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US carriers bow to China’s new “air defense zone” demands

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WASHINGTON, DC — Two of the biggest US airlines, American and Delta, have notified Chinese authorities of flight plans when traveling through an air defense zone Beijing has declared over the East C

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WASHINGTON, DC — Two of the biggest US airlines, American and Delta, have notified Chinese authorities of flight plans when traveling through an air defense zone Beijing has declared over the East China Sea, in line with US government advice.

A spokesman for Delta Airlines said yesterday it had been complying with the Chinese requests for flight plans for the past week. American Airlines said it was also complying, but declined to say for how long it had done so.

The United States said on Friday it expected US carriers to operate in line with so-called notices to airmen issued by foreign countries, although it added that the decision did “not indicate US government acceptance of China’s requirements.”

Airline industry officials said the US government generally expects that US carriers operating internationally to comply with notices issued by foreign countries.

In contrast, two major airlines in Japan, the US’ close ally, have agreed with the Japanese government that they would fly through the zone without notifying China.

China published coordinates for the zone last weekend. The area, about two-thirds the size of the United Kingdom, covers most of the East China Sea and the skies over a group of uninhabited islands at the centre of a bitter row between Beijing and Tokyo.

Beijing wants all foreign aircraft passing through the zone, including passenger planes, to identify themselves to Chinese authorities.

China’s declaration of the zone represents a historic challenge by the emerging new world power to the United States, which has dominated the region for decades.

The United States, Japan and South Korea have defied the Chinese move by flying military aircraft, including giant US B-52 bombers, through the zone without informing Beijing.

An official of the US administration said China’s action appeared to be a unilateral attempt to change the status quo in the East China Sea, which could “increase the risk of miscalculation, confrontation and accidents.”

“We urge the Chinese to exercise caution and restraint, and we are consulting with Japan and other affected parties throughout the region,” the official said.

On Friday, China scrambled jets after two US spy planes and 10 Japanese aircraft, including F-15 fighters, entered the zone, China’s state news agency Xinhua said. The jets were scrambled for effective monitoring, it quoted air force spokesman Shen Jinke as saying.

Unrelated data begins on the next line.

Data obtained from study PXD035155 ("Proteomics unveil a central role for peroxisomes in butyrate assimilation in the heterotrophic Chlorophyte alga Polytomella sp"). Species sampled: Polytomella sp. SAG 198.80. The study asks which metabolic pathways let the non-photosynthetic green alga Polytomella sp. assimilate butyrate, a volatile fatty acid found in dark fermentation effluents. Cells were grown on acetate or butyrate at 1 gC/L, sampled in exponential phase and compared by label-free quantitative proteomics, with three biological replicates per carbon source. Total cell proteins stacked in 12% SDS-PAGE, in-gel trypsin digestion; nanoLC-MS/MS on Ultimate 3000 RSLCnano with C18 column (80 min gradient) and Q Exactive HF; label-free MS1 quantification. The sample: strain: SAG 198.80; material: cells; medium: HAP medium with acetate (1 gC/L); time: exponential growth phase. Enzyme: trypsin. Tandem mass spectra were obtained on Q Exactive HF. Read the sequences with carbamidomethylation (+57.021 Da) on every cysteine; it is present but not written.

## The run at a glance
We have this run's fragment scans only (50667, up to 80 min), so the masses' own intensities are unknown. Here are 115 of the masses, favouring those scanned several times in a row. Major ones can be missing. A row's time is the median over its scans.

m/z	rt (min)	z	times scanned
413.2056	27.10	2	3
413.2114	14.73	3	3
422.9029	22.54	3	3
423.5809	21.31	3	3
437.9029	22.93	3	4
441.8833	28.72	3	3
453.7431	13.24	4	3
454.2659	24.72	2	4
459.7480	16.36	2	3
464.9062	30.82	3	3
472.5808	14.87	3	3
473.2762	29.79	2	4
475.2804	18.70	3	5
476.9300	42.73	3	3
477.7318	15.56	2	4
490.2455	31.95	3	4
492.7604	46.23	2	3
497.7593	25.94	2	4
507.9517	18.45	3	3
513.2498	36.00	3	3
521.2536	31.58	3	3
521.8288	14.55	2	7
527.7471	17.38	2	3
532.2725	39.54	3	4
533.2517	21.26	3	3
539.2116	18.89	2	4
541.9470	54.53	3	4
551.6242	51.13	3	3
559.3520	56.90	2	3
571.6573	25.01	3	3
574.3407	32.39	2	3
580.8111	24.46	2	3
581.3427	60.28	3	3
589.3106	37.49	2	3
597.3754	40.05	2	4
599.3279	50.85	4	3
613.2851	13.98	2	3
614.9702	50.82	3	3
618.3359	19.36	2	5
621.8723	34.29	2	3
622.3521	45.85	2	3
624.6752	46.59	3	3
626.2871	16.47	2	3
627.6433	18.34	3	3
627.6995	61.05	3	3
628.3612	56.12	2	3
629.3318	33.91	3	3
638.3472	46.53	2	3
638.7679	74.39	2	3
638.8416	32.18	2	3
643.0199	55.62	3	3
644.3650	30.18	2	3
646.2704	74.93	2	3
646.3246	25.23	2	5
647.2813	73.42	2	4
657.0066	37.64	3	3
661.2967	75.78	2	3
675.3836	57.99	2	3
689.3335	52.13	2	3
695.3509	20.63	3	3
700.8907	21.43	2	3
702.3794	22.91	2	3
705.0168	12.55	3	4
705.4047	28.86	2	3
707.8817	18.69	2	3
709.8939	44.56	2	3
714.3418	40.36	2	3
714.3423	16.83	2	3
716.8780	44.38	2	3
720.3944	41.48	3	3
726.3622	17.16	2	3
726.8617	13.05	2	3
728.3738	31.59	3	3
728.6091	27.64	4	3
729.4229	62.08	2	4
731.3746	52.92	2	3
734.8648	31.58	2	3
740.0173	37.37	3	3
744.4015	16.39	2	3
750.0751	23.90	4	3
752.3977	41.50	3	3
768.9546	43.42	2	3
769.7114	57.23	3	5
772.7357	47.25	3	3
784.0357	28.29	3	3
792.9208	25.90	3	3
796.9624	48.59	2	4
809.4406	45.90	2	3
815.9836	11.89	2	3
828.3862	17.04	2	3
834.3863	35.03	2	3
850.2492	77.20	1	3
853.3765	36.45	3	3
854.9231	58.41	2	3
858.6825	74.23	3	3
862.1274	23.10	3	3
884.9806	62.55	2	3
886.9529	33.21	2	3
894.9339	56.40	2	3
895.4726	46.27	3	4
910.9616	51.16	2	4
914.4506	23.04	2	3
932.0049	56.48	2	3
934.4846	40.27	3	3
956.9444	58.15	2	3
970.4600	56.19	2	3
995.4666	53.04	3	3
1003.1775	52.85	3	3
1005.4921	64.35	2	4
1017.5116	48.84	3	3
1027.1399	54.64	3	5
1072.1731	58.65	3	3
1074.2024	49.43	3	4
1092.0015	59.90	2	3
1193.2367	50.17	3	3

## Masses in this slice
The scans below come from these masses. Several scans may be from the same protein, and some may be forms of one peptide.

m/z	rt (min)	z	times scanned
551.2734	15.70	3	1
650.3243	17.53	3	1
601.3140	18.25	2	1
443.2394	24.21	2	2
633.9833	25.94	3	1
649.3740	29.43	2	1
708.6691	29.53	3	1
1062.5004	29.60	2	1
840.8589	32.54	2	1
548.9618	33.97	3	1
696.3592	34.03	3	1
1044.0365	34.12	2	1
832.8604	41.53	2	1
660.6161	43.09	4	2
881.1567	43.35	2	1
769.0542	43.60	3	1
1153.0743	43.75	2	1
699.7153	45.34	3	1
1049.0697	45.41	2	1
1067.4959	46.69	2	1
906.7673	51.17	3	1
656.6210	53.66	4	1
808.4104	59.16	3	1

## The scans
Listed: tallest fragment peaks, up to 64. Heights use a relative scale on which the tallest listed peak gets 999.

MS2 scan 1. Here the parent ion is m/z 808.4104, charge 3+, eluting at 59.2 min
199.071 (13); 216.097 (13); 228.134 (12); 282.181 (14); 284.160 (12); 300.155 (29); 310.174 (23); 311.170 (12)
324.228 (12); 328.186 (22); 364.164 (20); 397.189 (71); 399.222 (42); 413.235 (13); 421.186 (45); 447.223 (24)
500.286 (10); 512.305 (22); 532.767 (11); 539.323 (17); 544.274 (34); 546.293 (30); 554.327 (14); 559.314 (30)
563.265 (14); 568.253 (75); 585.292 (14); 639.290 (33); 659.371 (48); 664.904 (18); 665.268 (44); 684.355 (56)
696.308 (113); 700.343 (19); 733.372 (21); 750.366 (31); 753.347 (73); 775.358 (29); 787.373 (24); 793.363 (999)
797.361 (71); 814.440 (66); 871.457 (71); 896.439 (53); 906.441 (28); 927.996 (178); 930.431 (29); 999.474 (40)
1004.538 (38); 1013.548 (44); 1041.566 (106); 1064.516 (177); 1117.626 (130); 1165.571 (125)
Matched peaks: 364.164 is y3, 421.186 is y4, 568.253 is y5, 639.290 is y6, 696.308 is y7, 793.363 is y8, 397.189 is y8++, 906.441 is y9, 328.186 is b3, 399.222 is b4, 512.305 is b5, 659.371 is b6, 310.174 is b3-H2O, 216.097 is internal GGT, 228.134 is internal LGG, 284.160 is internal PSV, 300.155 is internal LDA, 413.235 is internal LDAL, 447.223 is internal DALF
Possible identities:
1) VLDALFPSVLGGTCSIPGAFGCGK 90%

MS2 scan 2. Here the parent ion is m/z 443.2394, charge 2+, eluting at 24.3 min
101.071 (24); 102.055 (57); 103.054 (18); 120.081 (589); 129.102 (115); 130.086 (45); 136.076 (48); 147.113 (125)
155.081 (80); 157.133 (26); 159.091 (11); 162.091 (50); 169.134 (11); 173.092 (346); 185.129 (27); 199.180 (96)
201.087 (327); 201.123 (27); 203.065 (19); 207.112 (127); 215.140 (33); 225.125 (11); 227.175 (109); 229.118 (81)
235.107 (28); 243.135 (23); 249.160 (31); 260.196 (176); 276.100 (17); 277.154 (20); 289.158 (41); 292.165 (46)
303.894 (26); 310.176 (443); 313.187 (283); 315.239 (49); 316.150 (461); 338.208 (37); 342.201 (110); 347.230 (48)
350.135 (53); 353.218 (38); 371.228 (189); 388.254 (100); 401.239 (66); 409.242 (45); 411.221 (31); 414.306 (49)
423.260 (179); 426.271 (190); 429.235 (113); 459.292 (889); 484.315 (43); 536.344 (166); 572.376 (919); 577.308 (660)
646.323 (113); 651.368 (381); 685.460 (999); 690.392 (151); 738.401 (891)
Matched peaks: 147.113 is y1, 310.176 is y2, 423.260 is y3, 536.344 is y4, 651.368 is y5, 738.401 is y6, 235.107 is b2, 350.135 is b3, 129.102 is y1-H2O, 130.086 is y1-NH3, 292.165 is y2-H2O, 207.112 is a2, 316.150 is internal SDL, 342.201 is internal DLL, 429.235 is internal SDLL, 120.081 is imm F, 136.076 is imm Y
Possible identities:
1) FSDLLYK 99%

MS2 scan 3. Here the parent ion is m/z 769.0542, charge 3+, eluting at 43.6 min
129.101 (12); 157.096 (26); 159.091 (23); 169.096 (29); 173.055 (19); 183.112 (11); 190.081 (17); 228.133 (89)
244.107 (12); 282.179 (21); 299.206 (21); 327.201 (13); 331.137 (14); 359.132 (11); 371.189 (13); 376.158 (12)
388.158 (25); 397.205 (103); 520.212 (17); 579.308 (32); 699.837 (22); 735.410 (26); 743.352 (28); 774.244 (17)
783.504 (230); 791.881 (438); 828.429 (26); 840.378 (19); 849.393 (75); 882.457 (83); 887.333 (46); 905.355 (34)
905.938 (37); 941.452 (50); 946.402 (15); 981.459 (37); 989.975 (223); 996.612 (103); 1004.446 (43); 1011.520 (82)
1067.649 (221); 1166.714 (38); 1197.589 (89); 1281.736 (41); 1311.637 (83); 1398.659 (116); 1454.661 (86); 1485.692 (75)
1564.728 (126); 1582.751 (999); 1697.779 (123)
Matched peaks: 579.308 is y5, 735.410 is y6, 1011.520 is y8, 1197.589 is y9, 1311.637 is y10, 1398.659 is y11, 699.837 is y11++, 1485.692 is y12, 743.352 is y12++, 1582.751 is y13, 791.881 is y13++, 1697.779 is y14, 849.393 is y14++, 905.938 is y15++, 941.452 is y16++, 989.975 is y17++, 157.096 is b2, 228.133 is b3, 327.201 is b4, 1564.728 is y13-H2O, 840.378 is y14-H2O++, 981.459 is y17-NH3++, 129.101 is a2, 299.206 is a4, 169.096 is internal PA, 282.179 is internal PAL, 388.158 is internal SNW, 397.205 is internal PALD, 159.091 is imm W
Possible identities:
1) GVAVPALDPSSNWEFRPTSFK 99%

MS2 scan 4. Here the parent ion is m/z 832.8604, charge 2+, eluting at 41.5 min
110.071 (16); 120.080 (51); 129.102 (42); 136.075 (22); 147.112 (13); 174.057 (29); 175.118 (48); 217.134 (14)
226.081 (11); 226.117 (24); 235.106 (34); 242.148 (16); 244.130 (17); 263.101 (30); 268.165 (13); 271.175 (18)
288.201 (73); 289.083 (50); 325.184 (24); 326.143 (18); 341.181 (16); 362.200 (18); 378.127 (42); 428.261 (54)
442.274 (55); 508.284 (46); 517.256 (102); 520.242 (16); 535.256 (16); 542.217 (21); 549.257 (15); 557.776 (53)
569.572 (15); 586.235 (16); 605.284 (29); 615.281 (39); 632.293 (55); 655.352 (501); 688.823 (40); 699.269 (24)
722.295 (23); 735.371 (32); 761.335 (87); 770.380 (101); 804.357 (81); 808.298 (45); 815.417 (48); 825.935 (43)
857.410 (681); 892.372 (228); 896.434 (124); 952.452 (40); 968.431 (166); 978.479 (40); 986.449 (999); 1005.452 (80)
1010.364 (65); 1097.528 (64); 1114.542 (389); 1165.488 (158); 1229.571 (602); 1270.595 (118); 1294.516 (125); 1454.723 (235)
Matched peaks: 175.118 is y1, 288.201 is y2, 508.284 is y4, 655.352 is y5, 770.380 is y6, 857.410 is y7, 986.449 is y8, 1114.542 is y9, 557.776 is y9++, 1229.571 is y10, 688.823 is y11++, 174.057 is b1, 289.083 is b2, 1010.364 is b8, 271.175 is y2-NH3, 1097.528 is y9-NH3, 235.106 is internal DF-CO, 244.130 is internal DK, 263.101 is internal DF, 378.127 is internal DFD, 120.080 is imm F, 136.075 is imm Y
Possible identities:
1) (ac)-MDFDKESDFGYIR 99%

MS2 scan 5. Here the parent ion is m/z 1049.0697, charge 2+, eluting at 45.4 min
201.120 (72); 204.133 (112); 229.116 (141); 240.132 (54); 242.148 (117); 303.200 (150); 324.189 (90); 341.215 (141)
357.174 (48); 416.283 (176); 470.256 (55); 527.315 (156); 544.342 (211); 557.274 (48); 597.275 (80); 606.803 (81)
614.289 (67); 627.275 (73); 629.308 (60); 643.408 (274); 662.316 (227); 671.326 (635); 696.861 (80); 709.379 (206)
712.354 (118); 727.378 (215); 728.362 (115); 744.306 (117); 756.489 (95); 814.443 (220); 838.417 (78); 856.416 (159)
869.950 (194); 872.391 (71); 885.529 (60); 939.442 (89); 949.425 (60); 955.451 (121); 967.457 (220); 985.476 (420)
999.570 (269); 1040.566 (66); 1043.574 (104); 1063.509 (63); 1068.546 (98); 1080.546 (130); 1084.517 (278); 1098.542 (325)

The Chinese patrol mission, conducted on Thursday, was “a defensive measure and in line with international common practices,” Shen said, according to Xinhua.

“China’s air force is on high alert and will take measures to deal with diverse air threats to firmly protect the security of the country’s airspace,” he said.

However, Defense Ministry spokesman Yang Yujun said it was “incorrect” to suggest China would shoot down aircraft which entered the zone without first identifying themselves. He did not elaborate.

US flights were “routinely” transiting the zone, US officials said on Friday. Flights in the past week included a training mission for two unarmed B-52 bombers.

“These flights are consistent with long standing and well known US freedom of navigation policies,” Pentagon spokesman Colonel Steve Warren said. “I can confirm that the US has and will continue to operate in the area as normal.”

A US defense official said routine operations included reconnaissance and surveillance flights.


Japanese carriers ANA Holdings and Japan Airlines have flown through the zone without informing China. Neither airline has experienced problems.

The airlines said they were sticking with the policy even after Washington advised US commercial airlines to notify China when they fly through the zone.

China’s Foreign Ministry said on Thursday there had been no impact on the safe operation of international civilian flights since the zone had come into force, although China “hoped” airlines would co-operate.

Ties between China and Japan have been strained for months by the dispute over the islands, called the Diaoyu by China and the Senkaku by Japan.

Mutual mistrust over military intentions and what China feels is Japan’s lack of contrition over its brutal occupation of parts of China before and during World War Two have added to tension.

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Editor in chief is Linda Hohnholz.